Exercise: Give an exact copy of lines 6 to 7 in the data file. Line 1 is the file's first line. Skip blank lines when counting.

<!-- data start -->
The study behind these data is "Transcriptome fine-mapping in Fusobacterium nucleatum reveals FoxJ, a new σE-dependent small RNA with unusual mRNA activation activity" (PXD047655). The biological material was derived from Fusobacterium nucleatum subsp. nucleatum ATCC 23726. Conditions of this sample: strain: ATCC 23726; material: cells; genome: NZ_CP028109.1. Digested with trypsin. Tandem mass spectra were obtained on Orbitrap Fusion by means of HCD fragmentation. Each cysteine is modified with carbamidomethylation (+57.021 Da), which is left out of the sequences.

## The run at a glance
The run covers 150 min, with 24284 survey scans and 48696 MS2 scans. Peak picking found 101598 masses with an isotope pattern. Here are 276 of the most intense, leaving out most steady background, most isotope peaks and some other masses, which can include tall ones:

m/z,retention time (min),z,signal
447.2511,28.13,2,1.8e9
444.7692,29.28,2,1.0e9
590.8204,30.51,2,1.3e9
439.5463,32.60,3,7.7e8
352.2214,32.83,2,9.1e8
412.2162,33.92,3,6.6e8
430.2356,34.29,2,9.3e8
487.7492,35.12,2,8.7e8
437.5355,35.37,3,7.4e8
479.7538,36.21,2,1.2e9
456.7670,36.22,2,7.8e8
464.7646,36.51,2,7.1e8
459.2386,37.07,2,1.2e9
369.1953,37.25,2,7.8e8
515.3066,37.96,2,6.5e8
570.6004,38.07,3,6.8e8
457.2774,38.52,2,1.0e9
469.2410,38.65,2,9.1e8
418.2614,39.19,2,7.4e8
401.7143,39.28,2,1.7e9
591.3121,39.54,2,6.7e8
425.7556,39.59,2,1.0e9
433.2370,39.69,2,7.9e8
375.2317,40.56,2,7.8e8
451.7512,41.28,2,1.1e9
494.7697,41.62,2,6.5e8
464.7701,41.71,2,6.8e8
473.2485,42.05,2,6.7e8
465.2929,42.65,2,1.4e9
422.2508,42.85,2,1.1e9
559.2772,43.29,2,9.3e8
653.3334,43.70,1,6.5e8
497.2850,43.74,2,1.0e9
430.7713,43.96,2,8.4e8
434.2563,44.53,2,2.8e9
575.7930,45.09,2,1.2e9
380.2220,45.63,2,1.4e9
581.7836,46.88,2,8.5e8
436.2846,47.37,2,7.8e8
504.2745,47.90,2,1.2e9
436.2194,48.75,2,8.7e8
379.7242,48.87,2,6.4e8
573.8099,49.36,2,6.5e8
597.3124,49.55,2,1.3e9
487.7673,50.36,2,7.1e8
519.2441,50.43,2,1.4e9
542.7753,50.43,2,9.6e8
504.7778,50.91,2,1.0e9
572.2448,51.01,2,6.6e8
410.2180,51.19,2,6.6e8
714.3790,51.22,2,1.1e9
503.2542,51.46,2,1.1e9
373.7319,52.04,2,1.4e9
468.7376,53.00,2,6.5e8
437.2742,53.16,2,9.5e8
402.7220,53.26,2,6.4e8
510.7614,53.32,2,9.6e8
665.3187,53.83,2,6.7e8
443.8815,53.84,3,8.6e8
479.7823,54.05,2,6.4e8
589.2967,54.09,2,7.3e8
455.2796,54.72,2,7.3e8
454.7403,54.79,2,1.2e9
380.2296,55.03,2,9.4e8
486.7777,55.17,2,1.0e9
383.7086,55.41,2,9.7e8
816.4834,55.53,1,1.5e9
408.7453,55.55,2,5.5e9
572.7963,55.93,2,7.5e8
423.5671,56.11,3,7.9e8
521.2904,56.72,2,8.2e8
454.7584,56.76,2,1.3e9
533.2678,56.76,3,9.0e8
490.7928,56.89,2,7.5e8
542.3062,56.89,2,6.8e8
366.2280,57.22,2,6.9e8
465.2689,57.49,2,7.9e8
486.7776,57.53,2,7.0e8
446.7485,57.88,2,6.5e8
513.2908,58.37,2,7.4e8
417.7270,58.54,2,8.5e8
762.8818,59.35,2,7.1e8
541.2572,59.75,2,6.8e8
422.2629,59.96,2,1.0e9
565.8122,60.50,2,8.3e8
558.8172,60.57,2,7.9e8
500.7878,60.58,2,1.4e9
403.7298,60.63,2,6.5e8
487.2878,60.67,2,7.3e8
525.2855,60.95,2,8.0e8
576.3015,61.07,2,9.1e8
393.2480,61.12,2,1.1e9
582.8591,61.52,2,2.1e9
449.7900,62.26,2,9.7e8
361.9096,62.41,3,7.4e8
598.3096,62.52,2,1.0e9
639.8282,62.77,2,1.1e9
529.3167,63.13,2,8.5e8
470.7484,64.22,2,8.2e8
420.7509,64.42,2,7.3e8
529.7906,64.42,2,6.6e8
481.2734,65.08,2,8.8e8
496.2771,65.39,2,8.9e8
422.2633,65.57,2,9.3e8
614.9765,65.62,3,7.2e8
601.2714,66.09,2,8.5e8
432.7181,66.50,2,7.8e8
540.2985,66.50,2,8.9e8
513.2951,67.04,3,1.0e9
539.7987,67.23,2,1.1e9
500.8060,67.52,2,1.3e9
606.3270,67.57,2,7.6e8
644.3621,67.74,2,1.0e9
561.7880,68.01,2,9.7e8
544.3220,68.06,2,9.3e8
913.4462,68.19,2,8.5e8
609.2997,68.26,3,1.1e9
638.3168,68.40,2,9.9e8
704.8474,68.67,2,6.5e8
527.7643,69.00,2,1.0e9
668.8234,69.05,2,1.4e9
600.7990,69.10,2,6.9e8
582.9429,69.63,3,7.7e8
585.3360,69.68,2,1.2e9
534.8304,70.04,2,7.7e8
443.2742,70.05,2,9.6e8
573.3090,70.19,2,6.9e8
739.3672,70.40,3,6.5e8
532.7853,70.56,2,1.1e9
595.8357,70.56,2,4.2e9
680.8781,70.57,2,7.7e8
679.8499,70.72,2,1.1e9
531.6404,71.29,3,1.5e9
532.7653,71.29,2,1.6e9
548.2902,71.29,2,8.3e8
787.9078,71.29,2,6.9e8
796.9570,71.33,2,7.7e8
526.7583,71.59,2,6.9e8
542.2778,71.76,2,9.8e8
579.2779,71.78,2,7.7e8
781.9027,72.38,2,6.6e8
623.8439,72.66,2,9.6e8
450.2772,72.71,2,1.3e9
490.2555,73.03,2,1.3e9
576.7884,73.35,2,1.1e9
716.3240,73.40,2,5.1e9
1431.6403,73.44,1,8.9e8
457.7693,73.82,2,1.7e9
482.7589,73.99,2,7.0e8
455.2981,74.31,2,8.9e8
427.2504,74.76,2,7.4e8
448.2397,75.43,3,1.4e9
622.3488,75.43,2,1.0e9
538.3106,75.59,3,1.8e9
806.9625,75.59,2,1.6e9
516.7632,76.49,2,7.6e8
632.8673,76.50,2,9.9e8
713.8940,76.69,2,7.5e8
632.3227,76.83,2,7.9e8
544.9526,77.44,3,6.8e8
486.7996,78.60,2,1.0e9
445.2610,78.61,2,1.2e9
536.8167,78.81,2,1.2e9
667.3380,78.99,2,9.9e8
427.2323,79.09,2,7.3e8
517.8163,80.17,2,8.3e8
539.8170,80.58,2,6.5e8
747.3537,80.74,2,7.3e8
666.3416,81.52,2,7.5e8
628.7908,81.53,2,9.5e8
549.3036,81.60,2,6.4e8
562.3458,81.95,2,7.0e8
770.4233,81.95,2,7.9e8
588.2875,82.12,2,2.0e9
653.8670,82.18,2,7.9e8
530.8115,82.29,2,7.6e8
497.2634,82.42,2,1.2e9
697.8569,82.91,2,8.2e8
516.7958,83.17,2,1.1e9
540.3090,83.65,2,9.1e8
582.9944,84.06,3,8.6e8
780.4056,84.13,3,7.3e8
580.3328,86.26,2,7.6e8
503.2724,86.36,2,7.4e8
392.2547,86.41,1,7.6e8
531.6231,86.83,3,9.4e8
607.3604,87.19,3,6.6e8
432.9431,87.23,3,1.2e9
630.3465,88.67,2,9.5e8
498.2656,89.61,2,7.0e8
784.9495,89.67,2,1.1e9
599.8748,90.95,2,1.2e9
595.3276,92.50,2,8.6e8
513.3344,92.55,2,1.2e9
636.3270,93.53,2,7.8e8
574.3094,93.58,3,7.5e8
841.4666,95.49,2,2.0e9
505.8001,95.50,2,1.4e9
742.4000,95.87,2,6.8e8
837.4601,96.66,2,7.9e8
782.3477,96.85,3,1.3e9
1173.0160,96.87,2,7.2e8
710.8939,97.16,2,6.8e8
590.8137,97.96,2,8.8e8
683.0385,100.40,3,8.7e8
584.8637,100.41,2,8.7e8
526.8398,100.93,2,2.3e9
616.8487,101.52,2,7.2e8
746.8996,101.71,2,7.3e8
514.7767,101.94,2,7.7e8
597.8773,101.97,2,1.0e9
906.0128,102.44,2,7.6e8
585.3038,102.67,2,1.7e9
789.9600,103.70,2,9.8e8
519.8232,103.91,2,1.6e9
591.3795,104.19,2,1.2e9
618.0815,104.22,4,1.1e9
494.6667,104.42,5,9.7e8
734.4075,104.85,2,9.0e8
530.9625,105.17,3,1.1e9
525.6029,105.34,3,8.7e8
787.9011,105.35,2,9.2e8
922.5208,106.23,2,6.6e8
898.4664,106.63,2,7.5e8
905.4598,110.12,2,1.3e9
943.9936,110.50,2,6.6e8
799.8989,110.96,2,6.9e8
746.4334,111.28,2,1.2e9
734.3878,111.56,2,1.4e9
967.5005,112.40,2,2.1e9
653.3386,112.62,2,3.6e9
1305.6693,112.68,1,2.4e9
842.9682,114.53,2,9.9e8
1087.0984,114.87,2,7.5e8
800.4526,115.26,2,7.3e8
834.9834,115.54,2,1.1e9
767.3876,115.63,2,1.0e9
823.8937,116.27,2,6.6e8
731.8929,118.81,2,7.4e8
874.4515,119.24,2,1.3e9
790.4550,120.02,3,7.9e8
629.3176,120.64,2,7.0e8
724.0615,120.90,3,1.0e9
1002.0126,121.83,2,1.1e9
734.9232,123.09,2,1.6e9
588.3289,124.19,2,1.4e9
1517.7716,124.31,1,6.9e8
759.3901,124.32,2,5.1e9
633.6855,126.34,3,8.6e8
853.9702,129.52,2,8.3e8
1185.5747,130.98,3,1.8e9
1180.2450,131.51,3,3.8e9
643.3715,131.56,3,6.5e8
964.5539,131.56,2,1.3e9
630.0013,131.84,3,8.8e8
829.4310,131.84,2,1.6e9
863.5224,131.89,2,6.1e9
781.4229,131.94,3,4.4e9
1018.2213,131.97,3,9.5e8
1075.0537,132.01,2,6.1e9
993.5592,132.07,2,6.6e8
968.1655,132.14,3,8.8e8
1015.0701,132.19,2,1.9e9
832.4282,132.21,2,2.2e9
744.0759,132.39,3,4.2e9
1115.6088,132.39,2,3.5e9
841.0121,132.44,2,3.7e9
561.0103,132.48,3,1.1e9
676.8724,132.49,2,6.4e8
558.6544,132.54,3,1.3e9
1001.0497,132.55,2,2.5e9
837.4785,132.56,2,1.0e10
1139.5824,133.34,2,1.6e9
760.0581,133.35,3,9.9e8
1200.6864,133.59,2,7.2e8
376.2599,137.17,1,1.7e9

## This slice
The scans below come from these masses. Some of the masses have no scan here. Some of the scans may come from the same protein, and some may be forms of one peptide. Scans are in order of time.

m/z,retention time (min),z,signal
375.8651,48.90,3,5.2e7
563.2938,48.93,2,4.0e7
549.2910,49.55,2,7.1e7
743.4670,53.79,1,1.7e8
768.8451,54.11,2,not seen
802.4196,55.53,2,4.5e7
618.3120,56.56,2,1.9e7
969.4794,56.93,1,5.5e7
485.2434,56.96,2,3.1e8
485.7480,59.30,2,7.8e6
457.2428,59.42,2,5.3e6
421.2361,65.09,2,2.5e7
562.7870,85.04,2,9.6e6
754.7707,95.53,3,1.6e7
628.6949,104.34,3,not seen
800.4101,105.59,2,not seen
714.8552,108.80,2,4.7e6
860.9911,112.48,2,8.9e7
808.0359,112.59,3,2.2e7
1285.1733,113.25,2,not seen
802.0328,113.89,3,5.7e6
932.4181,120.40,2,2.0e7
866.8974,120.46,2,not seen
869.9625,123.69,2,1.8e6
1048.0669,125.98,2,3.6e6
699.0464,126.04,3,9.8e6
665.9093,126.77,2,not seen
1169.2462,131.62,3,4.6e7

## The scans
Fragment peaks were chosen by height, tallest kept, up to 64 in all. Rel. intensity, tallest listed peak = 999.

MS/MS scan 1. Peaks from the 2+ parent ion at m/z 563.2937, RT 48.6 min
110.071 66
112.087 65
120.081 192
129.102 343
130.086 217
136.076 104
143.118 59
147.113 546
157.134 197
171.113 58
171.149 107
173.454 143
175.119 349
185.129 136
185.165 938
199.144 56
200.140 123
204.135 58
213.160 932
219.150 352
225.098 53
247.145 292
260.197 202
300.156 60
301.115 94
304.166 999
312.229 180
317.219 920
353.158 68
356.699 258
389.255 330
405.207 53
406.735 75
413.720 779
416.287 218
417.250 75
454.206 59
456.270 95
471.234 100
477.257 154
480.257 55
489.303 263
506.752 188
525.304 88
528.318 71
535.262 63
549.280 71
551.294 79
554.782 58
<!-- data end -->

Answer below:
444.7692,29.28,2,1.0e9
590.8204,30.51,2,1.3e9